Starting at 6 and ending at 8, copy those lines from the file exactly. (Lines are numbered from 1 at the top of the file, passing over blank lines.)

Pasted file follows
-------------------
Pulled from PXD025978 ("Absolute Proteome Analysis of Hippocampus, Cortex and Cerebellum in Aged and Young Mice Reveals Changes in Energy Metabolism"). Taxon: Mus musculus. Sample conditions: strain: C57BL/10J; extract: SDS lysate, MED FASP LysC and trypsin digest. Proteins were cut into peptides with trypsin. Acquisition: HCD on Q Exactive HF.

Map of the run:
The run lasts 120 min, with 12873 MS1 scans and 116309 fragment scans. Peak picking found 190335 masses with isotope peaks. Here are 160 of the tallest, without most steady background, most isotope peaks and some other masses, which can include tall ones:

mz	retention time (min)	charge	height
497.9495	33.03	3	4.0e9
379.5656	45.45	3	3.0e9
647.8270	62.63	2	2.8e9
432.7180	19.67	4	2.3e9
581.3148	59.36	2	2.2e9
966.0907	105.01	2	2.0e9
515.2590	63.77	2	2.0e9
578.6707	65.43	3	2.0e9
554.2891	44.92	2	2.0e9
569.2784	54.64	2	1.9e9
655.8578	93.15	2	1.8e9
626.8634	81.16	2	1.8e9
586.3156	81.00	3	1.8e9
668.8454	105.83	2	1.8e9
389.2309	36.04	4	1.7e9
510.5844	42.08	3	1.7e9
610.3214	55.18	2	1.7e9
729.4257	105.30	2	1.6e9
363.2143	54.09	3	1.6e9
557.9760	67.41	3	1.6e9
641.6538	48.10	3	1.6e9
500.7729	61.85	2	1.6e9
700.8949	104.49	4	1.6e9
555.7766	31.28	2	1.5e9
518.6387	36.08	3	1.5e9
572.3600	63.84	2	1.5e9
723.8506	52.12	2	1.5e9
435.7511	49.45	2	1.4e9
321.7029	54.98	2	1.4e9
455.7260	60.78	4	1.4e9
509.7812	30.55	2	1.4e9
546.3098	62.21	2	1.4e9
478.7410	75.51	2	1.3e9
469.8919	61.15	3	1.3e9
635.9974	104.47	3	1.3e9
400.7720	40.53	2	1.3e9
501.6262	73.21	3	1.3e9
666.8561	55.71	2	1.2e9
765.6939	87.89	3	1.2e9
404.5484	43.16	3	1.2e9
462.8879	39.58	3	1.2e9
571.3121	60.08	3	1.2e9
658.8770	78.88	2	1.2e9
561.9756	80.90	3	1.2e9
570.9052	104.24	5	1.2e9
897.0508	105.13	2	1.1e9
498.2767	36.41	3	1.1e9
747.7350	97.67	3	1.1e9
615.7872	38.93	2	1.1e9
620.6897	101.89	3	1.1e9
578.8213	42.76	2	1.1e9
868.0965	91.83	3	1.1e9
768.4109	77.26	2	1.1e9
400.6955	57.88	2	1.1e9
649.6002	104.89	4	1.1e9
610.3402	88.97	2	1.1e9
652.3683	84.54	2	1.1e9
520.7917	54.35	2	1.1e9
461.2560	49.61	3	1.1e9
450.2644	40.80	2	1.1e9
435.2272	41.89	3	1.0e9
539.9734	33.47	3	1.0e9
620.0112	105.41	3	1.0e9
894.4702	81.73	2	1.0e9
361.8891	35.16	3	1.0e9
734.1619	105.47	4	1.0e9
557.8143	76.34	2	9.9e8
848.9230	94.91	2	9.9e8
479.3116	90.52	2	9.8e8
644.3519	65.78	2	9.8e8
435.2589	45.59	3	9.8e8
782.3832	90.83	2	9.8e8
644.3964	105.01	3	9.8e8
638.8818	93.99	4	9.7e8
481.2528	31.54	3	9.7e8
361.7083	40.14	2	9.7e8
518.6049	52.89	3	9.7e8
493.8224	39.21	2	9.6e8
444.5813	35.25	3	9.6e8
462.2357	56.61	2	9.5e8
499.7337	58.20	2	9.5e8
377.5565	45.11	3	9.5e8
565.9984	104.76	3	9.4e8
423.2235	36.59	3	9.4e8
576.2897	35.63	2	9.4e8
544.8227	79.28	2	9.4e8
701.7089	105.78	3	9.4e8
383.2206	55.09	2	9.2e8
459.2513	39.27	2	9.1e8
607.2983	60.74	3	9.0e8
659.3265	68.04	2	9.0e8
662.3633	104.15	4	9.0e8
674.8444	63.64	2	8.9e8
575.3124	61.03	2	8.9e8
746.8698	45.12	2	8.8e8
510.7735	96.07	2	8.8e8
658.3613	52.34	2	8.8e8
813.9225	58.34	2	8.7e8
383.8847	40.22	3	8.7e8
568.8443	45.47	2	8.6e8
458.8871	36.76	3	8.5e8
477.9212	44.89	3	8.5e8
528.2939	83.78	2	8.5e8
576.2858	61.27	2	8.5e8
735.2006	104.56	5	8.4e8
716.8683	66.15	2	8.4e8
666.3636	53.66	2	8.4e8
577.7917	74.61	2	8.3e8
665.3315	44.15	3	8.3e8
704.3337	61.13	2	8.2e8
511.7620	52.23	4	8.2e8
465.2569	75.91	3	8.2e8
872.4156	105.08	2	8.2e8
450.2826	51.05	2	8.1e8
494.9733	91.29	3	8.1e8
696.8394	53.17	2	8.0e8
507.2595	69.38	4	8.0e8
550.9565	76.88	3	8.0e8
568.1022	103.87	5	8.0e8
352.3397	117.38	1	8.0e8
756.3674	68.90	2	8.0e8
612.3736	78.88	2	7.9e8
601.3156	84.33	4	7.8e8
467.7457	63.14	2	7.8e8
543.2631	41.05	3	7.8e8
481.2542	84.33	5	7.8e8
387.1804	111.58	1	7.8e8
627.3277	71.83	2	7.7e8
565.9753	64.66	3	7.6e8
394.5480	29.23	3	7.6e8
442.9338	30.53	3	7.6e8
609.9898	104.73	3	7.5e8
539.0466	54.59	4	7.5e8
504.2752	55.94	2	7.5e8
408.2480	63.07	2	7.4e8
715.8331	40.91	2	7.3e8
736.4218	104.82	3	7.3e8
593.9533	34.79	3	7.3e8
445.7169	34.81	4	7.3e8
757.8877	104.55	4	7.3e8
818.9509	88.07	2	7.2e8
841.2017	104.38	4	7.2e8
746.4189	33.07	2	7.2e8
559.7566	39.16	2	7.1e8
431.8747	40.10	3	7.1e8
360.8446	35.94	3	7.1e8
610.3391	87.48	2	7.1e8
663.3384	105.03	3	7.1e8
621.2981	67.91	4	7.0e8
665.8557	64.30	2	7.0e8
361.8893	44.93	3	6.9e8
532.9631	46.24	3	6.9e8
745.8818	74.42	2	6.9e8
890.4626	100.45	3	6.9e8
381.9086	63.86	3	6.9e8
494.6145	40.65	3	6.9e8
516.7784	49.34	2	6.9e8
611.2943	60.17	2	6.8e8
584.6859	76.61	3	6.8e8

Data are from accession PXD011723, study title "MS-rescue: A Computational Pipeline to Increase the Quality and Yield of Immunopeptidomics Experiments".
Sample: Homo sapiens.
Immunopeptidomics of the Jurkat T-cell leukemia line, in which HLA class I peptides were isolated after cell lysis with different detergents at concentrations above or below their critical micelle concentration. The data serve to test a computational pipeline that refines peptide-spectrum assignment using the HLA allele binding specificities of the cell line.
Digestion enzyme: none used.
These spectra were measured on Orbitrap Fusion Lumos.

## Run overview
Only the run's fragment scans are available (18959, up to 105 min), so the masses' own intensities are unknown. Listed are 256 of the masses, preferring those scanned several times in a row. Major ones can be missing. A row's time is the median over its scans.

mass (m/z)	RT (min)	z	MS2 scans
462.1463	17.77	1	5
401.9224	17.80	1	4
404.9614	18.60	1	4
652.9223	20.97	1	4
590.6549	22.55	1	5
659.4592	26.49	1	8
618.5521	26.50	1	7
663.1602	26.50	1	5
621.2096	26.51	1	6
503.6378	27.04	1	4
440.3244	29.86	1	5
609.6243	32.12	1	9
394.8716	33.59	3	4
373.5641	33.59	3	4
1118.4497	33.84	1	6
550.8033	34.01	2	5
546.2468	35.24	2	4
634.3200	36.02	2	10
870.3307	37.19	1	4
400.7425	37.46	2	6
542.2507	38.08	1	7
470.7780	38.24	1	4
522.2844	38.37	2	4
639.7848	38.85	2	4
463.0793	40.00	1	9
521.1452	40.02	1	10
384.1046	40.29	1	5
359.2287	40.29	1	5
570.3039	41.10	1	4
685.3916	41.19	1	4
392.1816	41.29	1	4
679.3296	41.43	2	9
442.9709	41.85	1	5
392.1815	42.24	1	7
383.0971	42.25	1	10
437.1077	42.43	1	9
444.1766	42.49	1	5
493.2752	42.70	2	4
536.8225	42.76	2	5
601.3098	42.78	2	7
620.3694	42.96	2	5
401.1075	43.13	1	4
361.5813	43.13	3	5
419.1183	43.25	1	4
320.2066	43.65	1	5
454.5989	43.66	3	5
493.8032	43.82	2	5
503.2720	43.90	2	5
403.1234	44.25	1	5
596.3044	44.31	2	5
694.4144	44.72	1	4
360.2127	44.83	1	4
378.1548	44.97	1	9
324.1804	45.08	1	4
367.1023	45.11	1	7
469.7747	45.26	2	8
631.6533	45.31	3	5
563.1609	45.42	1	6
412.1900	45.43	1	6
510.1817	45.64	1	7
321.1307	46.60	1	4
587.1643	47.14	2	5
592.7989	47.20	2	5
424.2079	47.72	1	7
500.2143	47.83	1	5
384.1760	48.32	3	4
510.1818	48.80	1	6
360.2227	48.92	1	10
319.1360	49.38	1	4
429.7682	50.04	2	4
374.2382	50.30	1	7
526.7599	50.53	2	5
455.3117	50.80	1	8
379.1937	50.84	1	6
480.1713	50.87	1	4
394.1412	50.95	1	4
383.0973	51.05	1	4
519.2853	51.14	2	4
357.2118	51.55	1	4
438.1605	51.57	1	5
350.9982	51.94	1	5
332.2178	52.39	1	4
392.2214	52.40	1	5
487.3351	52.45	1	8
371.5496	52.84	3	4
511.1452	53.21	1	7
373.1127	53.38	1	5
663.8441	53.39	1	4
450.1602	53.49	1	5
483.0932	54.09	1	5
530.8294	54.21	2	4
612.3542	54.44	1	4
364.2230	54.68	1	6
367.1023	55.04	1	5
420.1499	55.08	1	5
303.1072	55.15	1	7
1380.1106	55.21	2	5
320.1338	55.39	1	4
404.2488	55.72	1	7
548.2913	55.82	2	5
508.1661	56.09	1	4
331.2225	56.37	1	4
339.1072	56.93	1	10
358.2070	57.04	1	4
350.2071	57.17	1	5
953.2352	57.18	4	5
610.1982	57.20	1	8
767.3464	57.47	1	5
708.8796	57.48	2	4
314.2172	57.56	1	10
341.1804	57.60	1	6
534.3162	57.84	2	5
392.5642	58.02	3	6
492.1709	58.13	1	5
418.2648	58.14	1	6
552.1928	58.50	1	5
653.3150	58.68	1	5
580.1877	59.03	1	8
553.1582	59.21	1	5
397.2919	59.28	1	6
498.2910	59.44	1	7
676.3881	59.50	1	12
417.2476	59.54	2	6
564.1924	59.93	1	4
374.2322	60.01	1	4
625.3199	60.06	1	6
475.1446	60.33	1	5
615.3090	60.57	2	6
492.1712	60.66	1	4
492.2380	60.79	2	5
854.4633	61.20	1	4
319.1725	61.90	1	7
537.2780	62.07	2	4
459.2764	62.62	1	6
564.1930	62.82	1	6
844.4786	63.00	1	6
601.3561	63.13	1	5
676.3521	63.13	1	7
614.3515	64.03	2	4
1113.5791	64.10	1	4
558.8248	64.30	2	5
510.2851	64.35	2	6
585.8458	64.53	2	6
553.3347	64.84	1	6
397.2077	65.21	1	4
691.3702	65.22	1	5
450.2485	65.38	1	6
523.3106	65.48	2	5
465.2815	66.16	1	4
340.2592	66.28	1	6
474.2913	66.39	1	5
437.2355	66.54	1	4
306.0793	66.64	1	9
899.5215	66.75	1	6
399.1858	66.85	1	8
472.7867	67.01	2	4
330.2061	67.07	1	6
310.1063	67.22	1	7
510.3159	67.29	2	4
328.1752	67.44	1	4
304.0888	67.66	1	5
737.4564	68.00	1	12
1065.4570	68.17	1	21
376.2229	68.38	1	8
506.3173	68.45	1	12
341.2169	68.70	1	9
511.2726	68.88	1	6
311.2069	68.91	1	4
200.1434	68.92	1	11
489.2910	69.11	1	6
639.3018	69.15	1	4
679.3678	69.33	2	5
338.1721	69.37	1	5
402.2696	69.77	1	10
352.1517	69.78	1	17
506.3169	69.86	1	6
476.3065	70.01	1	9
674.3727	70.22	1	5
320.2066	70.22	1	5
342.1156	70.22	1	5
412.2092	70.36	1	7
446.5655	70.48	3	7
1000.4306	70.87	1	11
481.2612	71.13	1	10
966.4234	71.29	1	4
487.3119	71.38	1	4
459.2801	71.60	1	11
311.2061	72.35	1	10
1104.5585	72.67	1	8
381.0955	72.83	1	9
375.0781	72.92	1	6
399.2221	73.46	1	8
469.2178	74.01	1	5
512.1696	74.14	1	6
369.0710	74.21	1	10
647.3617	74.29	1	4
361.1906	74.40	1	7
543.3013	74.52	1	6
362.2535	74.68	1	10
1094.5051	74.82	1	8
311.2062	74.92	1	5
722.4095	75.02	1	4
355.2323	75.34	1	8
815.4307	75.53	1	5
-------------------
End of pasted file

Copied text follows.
379.5656	45.45	3	3.0e9
647.8270	62.63	2	2.8e9
432.7180	19.67	4	2.3e9